UK shopping, house prices and hiring rise in post-election pick-up - GulfToday

UK shopping, house prices and hiring rise in post-election pick-up


Shoppers walk past on Oxford Street in London. Reuters

British shoppers, home-buyers and employers grew more upbeat last month, as reports of the biggest rise in high-street sales since 2014 and the largest increase in house prices in nearly two years added to signs of a post-election bounce.

However, there were warnings that the upturn might not last and instead reflected a temporary blip after political uncertainty around Brexit and December’s election weighed on activity for much of the final quarter of 2019.

Accountancy firm BDO said its monthly gauge of the high street found sales jumped by 5.7% last month, the biggest annual rise since January 2014, with gains across all sectors.

Until now there has not been a clear sign of a post-election improvement in the mood of consumers similar to the increase in confidence among businesses.

BDO warned that the January sales surge might not last, as retailers were sitting on high levels of stock and purchase orders had fallen again, suggesting discounting was driving sales.

“This may be a false dawn in terms of a high street recovery,” Sophie Michael, a partner at BDO, said.

Last week the Bank of England held off from cutting interest rates, despite stagnation in the economy in late 2019, to see if signs of a recovery since Prime Minister Boris Johnson’s election win persisted.

Halifax, part of Lloyds Banking Group and one of Britain’s biggest mortgage lenders, reported that house prices rose at their fastest annual rate since February 2018 last month, up by 4.1% after a 4.0% rise in December.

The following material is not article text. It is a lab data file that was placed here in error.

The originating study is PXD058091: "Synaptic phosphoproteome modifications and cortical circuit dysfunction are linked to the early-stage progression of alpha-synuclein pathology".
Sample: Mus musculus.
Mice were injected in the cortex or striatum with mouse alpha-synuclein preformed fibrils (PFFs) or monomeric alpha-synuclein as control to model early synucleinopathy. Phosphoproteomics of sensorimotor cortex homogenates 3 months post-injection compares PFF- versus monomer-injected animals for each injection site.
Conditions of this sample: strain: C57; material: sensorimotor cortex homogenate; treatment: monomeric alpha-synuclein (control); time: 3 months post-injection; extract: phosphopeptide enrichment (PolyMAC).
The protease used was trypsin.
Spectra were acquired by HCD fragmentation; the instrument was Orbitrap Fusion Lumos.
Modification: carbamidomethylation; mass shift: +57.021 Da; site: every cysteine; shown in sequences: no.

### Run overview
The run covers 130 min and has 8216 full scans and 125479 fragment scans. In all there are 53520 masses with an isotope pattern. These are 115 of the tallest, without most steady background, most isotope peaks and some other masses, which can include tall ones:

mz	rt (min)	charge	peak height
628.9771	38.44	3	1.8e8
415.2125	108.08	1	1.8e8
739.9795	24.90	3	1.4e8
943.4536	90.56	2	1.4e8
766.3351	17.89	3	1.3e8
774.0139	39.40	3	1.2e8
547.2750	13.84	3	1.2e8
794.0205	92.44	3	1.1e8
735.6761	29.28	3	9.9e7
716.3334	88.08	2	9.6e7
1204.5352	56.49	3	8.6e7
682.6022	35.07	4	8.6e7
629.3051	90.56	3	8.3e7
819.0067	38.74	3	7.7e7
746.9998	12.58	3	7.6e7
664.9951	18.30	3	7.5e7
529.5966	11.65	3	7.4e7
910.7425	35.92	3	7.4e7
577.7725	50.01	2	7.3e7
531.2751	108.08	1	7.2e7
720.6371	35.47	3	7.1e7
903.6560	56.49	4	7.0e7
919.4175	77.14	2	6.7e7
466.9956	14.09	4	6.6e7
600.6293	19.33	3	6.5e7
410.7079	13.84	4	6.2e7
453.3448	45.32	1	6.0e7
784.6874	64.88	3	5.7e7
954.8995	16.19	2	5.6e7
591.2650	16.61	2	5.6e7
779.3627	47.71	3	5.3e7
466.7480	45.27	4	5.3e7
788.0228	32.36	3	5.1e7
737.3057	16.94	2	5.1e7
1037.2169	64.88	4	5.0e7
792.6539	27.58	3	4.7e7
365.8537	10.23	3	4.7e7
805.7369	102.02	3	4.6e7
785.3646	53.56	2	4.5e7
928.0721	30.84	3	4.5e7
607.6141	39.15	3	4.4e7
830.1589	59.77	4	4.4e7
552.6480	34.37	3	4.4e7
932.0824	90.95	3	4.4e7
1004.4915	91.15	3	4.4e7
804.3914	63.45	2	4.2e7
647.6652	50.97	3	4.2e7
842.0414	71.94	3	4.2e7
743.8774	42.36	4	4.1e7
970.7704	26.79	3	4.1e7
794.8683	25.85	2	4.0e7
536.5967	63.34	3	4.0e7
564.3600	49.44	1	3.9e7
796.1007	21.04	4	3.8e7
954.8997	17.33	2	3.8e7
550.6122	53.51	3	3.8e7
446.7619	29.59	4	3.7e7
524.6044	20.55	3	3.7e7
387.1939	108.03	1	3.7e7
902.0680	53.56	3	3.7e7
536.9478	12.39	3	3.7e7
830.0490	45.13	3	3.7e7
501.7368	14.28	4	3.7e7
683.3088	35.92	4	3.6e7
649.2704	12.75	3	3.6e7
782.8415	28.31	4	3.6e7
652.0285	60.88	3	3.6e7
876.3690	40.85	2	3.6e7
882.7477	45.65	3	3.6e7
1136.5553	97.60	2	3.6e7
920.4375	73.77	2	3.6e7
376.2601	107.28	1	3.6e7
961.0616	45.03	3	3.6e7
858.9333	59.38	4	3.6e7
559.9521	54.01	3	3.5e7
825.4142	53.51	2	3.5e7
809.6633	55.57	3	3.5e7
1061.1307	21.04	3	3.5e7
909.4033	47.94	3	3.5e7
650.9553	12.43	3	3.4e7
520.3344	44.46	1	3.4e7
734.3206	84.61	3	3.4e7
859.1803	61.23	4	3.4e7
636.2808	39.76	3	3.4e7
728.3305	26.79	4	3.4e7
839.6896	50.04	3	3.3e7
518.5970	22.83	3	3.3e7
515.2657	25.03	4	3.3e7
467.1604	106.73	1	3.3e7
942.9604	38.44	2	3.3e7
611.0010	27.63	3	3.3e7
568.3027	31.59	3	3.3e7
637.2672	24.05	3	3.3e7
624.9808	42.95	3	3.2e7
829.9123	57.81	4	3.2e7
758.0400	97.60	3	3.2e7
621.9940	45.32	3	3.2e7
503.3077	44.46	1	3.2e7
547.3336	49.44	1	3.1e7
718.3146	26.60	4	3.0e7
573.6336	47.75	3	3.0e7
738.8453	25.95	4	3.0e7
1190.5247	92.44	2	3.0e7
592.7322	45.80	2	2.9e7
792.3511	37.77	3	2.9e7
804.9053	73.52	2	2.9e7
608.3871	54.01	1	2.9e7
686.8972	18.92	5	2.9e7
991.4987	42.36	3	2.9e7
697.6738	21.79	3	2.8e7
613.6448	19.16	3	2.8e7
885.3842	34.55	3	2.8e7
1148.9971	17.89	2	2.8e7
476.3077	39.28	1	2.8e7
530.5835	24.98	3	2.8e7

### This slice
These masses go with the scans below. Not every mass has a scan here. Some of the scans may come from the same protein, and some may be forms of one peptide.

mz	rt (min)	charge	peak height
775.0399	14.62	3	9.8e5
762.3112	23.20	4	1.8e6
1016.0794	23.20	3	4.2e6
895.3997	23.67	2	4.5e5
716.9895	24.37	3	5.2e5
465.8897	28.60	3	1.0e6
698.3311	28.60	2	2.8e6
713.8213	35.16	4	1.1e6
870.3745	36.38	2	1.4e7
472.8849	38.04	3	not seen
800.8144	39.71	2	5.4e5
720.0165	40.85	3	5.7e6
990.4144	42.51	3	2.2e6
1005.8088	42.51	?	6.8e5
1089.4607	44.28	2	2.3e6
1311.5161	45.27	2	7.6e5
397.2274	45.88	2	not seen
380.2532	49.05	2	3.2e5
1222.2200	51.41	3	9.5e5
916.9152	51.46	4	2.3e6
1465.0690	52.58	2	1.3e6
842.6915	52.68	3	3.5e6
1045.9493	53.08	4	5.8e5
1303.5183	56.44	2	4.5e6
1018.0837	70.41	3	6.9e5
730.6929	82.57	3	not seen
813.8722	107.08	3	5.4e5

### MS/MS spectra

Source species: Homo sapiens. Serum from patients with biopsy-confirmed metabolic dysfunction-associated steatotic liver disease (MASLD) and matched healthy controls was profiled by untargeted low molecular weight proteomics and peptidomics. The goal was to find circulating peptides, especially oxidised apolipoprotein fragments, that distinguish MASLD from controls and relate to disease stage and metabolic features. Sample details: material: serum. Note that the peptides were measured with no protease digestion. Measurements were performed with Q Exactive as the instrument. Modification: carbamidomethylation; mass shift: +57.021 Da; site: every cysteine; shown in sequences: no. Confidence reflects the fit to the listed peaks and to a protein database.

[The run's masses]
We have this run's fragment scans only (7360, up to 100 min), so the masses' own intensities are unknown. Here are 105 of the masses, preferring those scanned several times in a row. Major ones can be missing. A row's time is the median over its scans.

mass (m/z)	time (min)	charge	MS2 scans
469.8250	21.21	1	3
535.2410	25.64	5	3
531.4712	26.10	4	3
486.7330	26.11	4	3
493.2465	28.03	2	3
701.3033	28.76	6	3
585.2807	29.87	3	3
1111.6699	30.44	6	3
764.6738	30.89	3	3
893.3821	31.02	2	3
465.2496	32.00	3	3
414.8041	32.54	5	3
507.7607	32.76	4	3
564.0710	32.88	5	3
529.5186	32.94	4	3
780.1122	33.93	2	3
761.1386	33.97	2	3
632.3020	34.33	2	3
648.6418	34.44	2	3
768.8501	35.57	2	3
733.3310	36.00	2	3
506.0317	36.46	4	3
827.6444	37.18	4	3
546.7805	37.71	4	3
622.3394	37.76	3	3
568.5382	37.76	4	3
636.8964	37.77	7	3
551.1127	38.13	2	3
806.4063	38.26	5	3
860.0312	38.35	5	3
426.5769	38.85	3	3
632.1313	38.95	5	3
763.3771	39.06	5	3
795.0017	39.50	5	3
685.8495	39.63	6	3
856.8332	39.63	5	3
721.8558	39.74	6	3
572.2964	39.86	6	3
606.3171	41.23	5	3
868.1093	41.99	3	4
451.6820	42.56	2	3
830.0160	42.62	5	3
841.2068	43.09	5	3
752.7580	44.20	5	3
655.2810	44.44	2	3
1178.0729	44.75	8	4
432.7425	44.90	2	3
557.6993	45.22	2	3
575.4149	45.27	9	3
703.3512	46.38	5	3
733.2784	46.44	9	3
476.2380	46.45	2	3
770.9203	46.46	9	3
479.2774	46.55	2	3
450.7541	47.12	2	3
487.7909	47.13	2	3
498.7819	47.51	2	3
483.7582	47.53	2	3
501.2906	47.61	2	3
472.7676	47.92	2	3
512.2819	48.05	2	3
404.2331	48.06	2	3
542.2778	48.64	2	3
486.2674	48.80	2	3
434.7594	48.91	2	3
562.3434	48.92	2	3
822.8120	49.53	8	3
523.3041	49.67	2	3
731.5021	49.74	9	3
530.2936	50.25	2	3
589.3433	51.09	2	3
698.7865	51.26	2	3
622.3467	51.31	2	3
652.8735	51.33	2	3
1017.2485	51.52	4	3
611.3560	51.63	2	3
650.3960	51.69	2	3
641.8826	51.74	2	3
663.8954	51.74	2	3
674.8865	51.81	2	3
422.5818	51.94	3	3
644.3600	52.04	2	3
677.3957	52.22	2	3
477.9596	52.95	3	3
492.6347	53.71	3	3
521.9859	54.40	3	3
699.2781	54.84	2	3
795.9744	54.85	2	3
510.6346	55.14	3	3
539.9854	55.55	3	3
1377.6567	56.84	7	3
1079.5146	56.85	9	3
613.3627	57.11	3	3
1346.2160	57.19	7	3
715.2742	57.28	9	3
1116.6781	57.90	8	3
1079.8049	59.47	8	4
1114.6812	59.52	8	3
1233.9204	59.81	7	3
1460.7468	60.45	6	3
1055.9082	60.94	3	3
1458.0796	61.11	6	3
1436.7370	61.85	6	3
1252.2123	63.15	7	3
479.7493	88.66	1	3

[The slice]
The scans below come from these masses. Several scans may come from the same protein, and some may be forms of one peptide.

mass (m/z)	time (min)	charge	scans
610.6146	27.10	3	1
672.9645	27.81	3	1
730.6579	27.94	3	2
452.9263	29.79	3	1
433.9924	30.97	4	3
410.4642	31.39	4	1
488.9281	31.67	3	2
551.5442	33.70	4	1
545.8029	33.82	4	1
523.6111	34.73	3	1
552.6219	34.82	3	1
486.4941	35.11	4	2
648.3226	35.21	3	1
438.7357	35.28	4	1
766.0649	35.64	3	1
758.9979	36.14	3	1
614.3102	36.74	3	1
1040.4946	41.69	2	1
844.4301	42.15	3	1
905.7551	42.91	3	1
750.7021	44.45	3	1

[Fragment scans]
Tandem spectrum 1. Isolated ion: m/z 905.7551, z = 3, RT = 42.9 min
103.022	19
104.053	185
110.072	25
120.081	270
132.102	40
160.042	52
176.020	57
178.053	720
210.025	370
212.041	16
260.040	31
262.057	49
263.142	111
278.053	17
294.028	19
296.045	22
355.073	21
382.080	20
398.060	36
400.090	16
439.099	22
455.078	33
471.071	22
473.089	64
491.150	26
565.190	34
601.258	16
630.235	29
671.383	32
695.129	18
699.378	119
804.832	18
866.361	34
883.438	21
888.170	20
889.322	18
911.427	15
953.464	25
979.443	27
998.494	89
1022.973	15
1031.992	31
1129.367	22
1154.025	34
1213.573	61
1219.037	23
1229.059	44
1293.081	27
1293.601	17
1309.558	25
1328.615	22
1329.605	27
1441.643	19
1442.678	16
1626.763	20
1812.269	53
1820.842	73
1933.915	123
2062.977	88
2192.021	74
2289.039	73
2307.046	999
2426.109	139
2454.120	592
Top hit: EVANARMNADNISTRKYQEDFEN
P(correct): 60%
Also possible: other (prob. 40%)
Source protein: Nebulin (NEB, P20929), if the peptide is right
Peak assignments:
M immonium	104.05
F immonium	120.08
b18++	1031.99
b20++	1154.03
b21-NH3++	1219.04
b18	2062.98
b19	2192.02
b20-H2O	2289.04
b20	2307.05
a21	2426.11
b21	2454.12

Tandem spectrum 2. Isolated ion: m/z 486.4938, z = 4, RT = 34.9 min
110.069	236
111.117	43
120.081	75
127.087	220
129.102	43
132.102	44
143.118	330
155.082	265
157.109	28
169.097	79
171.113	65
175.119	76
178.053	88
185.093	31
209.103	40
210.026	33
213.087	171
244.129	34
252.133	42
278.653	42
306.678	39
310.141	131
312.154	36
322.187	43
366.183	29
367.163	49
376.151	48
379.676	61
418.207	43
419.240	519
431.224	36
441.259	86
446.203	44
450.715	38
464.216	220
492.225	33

But it gave a similar warning to BDO on Friday about whether the increase would be lasting.

“It’s too early to say if a corner has been turned,” Halifax managing director Russell Galley said. “The recent positive figures may actually represent activity that would ordinarily have been expected to take place last year, but was delayed by economic uncertainty.” Employers remain upbeat, suggesting that there should be some resilience to consumer demand.

The index of permanent job placements from the Recruitment and Employment Confederation hit its highest level since December 2018 at 52.3, up from 51.9 in December. “It’s good to see that businesses have grown in confidence over the past two months and taken the opportunity to restart hiring,” REC chief executive Neil Carberry said.

But there were less positive signals in the REC survey too.

Starting salaries for permanent staff grew at the slowest rate since July 2016, immediately after the Brexit referendum.

The REC report also showed temporary staff hiring fell for the first time since 2013, possibly reflecting concerns about reforms aimed at tackling tax avoidance that are likely to affect temporary workers.

Separately, Jaguar Land Rover will reduce or stop production on certain days at two of its British factories over the next few weeks as Britain’s biggest carmaker pursues cost-cutting measures in response to falling demand.

JLR posted a 2.3% drop in retail sales in the three months to the end of December and has targeted billions of pounds worth of savings to tackle falling diesel demand in Europe and a tough sales environment in China.

The firm will halt production on selected days over a four-week period from late February at its Castle Bromwich factory in central England and stop production on some half or full days at its nearby Solihull facility until the end of March. “The external environment remains challenging for our industry and the company is taking decisive actions to achieve the necessary operational efficiencies to safeguard long-term success,” the company said in a statement.

“We have confirmed that Solihull and Castle Bromwich will make some minor changes to their production schedules to reflect fluctuating demand globally, whilst still meeting customer needs.”

The move is not connected to coronavirus, a spokeswoman said, which prompted Fiat Chrysler to warn on Thursday that a European plant could shut down within two to four weeks if Chinese parts suppliers cannot get back to work.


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